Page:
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  • 1.
    Davoodpour, Padideh
    et al.
    Uppsala University, Disciplinary Domain of Medicine and Pharmacy, Medicinska och farmaceutiska vetenskapsområdet, centrumbildningar mm, Ludwig Institute for Cancer Research.
    Bergström, Mats
    Landström, Maréne
    Uppsala University, Disciplinary Domain of Medicine and Pharmacy, Medicinska och farmaceutiska vetenskapsområdet, centrumbildningar mm, Ludwig Institute for Cancer Research.
    Effects of 2-methoxyestradiol on proliferation, apoptosis and PET-tracer uptake in human prostate cancer cell aggregates2004In: Nuclear Medicine and Biology, ISSN 0969-8051, E-ISSN 1872-9614, Vol. 31, no 7, p. 867-874Article in journal (Refereed)
    Abstract [en]

    The purpose of this study was to investigate the potential use of PET in vivo to record cytotoxic effects of 2-methoxyestradiol (2-ME), an endogenous metabolite of 17beta-estradiol. The anti-proliferative and pro-apoptotic effects of 2-ME on human prostate cancer cell (PC3) aggregates in vitro, were correlated with the uptake of fluoro-deoxy-D-glucose, FMAU and choline labelled with 18F, 11C, or 3H. 2-ME clearly reduced growth of PC3 aggregates and induced apoptosis in a dose-dependent manner. However, the uptake of the putative proliferation markers 11C-FMAU or 3H-choline failed to record the growth inhibitory effects of 2-ME on PC3 cell aggregates. The uptake of 18F-FDG was used as a marker for effects on cellular metabolism and also failed to show any dose-dependent effects in PC3 aggregates. The use of these PET-tracers in vivo is therefore not recommended in order to evaluate the cytotoxic effects of 2-ME on human prostate cancer cells.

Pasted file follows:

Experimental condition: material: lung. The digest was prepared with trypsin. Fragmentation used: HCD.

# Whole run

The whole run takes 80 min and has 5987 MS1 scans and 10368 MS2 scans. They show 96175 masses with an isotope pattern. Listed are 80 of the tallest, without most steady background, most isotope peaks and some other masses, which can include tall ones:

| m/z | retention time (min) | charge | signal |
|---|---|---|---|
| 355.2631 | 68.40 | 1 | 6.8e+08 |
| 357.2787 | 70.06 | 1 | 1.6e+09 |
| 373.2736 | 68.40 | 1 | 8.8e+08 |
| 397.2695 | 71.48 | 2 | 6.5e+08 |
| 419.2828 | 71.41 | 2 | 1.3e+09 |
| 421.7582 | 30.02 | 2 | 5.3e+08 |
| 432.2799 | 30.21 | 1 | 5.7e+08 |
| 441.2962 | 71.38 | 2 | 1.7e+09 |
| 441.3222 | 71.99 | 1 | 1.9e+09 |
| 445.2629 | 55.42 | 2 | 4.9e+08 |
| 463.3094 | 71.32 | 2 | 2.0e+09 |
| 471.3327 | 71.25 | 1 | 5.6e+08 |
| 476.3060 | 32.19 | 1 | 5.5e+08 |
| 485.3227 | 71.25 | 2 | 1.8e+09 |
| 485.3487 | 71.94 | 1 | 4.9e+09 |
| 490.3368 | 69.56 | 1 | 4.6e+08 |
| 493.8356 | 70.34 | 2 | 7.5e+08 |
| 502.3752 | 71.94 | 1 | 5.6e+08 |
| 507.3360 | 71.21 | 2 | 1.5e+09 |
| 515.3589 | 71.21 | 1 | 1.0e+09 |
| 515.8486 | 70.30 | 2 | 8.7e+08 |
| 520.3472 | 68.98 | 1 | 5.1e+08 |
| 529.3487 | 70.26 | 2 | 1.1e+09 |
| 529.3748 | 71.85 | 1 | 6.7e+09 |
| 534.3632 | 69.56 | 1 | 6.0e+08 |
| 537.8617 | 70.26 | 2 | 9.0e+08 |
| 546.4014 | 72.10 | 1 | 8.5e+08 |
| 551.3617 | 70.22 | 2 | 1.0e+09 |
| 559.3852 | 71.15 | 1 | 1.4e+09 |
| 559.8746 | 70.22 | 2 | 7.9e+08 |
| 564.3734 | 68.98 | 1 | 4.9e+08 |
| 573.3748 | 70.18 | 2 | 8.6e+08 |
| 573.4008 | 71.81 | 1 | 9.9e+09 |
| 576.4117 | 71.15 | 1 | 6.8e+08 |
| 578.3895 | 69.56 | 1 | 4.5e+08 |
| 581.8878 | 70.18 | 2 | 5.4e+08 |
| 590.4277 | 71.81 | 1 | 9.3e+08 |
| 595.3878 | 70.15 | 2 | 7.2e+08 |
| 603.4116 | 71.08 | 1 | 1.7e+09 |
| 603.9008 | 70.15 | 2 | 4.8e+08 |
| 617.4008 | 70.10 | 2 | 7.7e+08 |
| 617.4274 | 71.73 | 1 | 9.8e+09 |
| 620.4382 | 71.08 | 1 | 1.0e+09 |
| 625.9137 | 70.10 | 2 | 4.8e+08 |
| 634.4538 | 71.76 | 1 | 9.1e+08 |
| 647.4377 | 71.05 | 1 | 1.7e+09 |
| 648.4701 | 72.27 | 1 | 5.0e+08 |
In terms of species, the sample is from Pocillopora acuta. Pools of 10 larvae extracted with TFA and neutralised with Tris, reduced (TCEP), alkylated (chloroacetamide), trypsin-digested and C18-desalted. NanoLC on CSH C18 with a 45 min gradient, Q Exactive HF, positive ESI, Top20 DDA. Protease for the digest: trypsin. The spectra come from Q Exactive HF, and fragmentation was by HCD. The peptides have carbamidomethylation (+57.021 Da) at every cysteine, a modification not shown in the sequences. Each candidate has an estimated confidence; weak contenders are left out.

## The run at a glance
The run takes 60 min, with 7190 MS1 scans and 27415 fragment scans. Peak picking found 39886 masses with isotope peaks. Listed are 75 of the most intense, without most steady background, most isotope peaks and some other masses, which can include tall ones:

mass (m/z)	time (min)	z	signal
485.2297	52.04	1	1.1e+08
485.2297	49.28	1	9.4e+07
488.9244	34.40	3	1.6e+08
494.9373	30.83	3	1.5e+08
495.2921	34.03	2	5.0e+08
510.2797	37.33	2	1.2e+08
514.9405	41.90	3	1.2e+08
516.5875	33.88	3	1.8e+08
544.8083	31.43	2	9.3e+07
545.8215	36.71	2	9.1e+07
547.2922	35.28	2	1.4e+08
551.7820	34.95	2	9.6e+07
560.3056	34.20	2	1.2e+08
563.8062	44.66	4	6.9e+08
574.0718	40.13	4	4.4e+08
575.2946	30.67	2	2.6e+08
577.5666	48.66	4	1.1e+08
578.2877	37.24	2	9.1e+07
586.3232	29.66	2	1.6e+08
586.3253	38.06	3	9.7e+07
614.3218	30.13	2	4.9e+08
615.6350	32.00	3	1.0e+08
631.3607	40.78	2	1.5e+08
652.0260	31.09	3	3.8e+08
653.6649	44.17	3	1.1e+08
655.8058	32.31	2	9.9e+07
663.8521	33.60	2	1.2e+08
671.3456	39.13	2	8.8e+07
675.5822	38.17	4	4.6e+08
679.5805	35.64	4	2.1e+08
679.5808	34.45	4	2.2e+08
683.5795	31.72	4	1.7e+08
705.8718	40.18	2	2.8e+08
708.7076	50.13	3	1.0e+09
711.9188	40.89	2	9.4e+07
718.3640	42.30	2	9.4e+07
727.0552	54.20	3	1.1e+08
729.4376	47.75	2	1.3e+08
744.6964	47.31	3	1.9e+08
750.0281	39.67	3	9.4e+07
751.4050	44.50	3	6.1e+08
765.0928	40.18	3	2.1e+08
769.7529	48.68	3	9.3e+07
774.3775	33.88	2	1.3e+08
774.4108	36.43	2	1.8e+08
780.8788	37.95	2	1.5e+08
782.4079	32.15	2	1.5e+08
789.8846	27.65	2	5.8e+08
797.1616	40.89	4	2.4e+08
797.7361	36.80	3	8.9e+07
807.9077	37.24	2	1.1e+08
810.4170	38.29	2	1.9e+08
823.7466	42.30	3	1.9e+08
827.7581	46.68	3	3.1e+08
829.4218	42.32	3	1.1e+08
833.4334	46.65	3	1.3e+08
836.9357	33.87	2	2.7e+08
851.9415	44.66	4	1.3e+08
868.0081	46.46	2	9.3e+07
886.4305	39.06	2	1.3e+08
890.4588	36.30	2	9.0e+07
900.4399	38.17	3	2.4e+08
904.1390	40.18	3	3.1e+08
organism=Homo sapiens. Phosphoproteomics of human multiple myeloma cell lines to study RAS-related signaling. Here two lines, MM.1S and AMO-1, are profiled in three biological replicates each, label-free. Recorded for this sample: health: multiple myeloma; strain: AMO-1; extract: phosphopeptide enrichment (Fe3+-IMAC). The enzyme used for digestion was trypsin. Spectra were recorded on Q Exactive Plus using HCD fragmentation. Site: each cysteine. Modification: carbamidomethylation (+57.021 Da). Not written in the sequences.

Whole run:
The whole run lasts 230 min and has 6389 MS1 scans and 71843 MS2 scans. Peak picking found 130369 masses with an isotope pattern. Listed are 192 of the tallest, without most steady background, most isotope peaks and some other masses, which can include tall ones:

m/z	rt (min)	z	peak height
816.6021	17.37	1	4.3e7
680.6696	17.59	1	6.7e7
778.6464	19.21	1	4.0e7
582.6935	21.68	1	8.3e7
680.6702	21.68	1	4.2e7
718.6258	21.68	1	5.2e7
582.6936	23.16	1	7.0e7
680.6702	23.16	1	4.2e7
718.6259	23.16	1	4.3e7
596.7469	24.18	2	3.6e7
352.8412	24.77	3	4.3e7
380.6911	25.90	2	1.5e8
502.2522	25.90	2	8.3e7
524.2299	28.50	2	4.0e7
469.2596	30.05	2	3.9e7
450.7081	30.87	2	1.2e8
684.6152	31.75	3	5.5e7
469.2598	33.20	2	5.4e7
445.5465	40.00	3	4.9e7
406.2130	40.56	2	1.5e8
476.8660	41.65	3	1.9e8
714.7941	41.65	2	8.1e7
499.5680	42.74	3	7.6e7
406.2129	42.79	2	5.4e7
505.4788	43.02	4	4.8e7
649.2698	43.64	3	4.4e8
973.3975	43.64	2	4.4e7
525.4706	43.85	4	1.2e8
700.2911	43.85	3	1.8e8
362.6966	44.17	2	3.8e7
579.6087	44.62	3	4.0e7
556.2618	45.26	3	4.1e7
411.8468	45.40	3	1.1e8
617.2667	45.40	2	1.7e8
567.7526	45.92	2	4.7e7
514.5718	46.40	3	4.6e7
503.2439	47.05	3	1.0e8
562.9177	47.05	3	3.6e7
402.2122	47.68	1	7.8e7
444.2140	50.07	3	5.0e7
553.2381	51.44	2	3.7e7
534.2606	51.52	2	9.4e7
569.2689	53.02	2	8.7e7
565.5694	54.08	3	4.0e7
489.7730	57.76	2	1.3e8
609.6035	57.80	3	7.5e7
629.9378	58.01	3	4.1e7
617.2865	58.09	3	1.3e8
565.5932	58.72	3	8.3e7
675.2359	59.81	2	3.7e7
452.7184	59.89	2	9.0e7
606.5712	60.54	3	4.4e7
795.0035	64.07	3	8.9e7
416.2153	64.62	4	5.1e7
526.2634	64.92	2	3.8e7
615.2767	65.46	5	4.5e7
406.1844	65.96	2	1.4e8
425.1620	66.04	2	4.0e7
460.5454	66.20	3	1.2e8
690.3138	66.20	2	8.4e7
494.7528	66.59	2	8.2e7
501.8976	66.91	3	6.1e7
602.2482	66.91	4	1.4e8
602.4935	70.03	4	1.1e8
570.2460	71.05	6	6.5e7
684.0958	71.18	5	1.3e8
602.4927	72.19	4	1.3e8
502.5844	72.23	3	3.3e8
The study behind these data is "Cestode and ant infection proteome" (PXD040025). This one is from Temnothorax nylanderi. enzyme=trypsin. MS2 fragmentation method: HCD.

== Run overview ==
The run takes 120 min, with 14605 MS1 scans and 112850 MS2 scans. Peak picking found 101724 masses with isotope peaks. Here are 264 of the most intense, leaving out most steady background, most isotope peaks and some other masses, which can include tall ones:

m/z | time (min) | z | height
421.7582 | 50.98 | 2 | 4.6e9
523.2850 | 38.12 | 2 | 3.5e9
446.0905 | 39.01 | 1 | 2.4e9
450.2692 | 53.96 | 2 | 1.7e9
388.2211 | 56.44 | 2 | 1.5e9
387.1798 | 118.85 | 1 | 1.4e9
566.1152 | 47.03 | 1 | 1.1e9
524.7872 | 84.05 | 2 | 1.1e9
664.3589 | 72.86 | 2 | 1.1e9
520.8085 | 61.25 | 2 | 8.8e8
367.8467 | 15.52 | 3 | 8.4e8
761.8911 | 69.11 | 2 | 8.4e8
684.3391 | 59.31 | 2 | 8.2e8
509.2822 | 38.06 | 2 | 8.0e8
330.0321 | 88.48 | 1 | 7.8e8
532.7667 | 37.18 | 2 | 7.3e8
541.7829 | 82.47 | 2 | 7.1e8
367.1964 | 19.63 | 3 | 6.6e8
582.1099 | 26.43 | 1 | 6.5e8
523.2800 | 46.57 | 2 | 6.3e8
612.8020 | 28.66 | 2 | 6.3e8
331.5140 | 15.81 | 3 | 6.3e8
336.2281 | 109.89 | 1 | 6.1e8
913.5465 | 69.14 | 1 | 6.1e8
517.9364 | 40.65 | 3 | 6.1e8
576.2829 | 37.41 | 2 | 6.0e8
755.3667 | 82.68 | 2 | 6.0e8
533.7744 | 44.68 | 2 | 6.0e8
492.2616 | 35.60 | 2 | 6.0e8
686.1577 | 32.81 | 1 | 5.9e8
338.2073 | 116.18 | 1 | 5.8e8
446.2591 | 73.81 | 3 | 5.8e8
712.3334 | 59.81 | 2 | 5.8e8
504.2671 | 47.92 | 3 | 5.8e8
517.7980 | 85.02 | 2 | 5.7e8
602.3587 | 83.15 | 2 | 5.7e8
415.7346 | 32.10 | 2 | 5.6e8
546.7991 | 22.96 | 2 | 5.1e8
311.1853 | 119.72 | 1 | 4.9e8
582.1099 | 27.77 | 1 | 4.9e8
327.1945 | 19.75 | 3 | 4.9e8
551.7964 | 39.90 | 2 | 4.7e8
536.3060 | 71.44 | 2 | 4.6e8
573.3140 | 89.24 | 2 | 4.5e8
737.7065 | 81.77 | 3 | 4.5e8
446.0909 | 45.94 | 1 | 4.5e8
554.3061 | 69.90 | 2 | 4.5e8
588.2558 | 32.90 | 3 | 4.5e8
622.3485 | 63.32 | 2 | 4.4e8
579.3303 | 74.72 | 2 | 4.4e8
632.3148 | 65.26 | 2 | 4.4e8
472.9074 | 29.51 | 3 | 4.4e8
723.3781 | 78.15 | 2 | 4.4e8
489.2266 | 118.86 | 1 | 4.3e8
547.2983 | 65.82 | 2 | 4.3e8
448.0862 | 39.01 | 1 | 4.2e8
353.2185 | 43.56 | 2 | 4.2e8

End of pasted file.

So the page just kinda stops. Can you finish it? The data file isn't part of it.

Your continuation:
• 2.
    Davoodpour, Padideh
    et al.
    Uppsala University, Disciplinary Domain of Medicine and Pharmacy, Medicinska och farmaceutiska vetenskapsområdet, centrumbildningar mm, Ludwig Institute for Cancer Research.
    Landström, Maréne
    Uppsala University, Disciplinary Domain of Medicine and Pharmacy, Medicinska och farmaceutiska vetenskapsområdet, centrumbildningar mm, Ludwig Institute for Cancer Research.
    2-Methoxyestradiol-induced apoptosis in prostate cancer cells requires Smad72005In: Journal of Biological Chemistry, ISSN 0021-9258, E-ISSN 1083-351X, Vol. 280, no 15, p. 14773-14779Article in journal (Refereed)
    Abstract [en]